A lot of things are 'rangeable'. Anything that has a logical 'next' to it can be a range. Since you can get an integer from a character by calling int on it, that applies to them as well. Thus, I wrote a char-range function that was promptly (and understandably) denied: http://dev.clojure.org/jira/browse/CLJ-717

Stu makes some good points here:

I have some design ideas on of my own, mostly char-range specific:

Sorry for the first example's curly bracket not coming out right. It appears to be impossible to escape it and show a backslash in this markup language. If somebody else can manage it, please do so.

My implementation is of a very Haskell-like range. In Haskell, to get a string of the lower-case and upper-case alphabet, you'd use two ranges.

Prelude> ['a'..'z'] ++ ['A'..'Z']
"abcdefghijklmnopqrstuvwxyzABCDEFGHIJKLMNOPQRSTUVWXYZ"

And following that, my implementation was this:

(defn char-range
  "Returns a lazy seq of chars from start to end
  (inclusive), by step, where start defaults to Character/MIN_VALUE,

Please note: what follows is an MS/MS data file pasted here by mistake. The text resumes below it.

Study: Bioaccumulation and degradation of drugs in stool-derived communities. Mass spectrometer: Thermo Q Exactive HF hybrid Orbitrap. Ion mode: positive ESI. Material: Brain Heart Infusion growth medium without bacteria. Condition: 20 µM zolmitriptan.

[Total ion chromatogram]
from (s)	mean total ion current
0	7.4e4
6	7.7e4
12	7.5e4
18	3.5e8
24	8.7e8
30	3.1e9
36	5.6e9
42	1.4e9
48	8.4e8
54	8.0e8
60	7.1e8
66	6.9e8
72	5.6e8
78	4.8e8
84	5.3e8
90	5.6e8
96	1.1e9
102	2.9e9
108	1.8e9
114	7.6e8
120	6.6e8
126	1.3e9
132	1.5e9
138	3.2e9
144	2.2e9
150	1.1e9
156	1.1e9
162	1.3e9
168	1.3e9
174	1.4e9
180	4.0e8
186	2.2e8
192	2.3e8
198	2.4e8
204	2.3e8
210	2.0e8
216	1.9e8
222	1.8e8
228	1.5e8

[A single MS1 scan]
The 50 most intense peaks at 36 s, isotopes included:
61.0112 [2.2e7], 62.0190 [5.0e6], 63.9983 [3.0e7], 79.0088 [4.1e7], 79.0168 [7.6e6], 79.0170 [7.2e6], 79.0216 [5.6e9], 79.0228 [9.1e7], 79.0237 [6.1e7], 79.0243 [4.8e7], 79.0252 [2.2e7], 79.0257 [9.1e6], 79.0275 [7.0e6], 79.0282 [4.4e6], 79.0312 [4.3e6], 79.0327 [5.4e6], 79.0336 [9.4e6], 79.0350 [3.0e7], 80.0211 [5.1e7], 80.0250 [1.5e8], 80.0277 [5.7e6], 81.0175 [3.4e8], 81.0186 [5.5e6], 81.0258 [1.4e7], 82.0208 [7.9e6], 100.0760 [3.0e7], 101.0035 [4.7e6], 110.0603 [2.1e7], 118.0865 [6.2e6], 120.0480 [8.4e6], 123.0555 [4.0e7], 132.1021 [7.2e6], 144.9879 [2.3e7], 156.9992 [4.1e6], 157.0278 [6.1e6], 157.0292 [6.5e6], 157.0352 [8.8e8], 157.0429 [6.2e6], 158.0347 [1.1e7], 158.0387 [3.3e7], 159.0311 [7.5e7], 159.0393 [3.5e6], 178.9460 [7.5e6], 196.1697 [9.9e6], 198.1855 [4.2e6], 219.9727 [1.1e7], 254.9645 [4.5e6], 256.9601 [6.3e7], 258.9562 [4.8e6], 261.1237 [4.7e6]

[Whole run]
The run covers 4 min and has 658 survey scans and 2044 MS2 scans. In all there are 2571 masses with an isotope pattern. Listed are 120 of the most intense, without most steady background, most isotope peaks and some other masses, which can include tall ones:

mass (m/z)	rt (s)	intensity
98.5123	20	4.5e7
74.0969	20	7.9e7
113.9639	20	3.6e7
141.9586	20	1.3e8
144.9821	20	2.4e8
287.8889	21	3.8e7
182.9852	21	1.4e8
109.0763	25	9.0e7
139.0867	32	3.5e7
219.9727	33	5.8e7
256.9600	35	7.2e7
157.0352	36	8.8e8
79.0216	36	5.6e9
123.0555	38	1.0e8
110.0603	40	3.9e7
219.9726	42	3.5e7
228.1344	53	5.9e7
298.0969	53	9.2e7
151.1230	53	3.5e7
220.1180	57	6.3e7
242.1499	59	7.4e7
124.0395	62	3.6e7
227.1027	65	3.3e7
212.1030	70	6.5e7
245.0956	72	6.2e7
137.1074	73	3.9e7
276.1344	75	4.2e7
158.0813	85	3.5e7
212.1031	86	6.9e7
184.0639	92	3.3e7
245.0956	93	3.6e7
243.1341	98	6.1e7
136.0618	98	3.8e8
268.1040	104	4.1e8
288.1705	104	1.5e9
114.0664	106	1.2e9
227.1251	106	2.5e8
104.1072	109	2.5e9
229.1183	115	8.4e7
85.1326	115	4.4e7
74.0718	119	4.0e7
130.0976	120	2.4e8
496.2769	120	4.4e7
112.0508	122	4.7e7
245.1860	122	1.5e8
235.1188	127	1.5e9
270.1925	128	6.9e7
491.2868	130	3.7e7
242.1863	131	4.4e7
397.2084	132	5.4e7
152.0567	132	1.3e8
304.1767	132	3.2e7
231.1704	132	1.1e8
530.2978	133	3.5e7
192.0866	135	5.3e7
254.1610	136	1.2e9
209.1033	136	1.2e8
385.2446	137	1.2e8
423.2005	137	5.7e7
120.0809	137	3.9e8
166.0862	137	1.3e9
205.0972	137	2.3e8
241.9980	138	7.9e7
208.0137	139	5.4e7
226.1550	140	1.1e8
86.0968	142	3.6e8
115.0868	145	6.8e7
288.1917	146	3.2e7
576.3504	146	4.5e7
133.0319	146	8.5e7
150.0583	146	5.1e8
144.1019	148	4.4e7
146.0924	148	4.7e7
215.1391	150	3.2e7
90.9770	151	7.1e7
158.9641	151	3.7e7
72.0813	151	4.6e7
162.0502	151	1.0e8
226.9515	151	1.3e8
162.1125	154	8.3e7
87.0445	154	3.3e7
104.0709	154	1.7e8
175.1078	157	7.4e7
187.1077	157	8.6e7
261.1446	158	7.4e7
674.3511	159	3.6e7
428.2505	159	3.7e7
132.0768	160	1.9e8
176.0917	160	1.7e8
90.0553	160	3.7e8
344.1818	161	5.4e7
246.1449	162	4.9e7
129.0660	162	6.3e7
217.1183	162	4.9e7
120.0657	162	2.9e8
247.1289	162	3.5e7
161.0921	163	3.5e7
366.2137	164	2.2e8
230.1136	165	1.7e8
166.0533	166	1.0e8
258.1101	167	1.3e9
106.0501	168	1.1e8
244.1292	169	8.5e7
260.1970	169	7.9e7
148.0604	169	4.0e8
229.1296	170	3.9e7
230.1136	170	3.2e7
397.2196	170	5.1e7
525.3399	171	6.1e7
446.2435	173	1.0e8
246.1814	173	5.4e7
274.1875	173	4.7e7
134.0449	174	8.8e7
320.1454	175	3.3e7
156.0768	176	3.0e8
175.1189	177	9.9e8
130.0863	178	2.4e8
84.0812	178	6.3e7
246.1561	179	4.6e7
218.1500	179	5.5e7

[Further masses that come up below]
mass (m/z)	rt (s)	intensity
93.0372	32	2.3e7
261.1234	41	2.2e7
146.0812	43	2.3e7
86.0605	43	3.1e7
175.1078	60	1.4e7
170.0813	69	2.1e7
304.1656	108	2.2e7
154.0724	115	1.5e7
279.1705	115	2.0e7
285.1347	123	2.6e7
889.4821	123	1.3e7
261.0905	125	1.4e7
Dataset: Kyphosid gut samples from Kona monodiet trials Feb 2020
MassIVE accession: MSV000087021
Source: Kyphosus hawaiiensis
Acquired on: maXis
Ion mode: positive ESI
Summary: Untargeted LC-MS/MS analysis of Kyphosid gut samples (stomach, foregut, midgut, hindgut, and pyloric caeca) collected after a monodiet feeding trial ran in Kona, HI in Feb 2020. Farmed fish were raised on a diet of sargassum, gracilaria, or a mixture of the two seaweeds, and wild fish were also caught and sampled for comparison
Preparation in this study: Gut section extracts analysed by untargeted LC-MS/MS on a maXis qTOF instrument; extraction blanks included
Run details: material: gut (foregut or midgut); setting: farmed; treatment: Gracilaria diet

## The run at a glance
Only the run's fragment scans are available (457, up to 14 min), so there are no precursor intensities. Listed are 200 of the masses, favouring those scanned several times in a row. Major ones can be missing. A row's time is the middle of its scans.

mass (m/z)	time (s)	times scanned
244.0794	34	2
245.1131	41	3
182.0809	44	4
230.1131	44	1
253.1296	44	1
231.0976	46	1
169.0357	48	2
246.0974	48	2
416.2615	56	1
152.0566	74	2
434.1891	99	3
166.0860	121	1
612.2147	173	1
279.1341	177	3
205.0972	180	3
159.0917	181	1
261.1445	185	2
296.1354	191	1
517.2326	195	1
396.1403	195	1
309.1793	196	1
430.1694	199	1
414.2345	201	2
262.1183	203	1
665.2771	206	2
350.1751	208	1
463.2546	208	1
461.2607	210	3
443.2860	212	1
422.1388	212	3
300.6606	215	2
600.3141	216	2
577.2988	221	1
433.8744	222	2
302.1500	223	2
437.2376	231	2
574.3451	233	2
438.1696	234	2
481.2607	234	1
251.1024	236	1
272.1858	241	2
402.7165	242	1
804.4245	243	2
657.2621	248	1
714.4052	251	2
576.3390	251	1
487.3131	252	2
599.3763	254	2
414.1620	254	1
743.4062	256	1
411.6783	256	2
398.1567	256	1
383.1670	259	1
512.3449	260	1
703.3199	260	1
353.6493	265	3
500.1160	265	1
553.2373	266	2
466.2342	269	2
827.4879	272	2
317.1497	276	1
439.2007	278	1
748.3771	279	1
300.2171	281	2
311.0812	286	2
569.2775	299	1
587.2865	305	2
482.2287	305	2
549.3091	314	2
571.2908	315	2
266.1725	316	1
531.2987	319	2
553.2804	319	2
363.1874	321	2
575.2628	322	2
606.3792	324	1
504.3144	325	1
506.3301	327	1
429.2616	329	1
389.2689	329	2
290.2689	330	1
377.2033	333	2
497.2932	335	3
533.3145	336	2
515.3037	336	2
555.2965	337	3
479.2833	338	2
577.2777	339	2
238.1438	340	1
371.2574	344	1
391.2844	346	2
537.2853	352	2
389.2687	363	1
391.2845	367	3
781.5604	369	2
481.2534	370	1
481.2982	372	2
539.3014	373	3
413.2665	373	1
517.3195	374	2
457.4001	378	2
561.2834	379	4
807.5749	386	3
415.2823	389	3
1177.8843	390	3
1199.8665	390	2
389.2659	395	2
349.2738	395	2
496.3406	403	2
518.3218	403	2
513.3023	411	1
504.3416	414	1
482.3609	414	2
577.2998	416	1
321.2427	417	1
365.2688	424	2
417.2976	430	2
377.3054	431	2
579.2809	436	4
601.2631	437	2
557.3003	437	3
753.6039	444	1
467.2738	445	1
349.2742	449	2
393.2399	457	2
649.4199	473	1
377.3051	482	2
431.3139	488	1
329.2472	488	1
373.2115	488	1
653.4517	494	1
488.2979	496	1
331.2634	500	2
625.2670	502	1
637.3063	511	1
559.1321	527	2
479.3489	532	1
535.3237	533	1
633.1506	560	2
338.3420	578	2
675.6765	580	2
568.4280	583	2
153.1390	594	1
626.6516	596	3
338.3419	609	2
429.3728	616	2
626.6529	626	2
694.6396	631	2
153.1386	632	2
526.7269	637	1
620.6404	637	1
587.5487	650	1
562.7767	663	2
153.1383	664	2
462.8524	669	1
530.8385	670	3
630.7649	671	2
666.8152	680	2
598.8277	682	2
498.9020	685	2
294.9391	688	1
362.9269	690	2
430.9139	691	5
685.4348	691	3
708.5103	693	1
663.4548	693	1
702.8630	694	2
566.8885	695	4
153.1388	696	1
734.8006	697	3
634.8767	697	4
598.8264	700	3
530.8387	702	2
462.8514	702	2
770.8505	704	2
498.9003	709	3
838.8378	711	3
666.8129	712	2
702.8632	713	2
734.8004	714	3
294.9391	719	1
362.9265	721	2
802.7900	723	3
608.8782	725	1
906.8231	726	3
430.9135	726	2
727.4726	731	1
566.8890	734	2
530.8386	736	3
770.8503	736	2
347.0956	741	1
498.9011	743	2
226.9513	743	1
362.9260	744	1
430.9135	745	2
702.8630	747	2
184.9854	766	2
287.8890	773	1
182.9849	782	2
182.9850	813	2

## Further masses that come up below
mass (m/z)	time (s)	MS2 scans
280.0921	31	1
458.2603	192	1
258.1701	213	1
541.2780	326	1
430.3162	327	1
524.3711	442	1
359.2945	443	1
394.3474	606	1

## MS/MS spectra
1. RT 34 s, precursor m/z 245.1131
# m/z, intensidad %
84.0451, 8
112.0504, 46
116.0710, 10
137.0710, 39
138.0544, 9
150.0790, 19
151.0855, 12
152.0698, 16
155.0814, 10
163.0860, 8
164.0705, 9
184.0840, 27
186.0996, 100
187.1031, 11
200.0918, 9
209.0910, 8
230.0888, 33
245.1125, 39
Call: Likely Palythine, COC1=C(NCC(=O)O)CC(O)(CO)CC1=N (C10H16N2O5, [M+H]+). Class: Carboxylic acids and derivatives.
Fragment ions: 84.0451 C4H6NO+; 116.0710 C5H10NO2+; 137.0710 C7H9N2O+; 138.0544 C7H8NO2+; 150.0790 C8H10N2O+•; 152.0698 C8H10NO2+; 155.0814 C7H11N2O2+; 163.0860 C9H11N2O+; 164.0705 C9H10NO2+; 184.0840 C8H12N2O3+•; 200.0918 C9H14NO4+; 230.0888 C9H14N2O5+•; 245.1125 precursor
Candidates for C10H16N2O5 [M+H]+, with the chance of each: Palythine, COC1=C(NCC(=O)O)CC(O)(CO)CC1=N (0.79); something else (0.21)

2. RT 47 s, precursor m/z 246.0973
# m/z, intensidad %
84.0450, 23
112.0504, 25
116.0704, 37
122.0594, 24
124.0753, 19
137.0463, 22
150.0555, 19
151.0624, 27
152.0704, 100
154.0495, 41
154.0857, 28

step to 1, and end to Character/MAX_VALUE."
  ([] (char-range (Character/MIN_VALUE) (Character/MAX_VALUE) 1))
  ([end] (char-range (Character/MIN_VALUE) end 1))
  ([start end] (char-range start end 1))
  ([start end step]
     (map char (range (int start) (inc (int end)) step))))

The above Haskell example translated to Clojure using char-range:

user=> (concat (char-range \a \z) (char-range \A \Z))
(\a \b \c \d \e \f \g \h \i \j \k \l \m \n \o \p \q \r \s \t \u \v \w \x \y \z \A \B \C \D \E \F \G \H \I \J \K \L \M \N \O \P \Q \R \S \T \U \V \W \X \Y \Z)

I did a little research into Ruby's ranges, and they appear to be extremely flexible (too flexible?) polymorphic ranges. Documentation is here: http://www.ruby-doc.org/core/classes/Range.html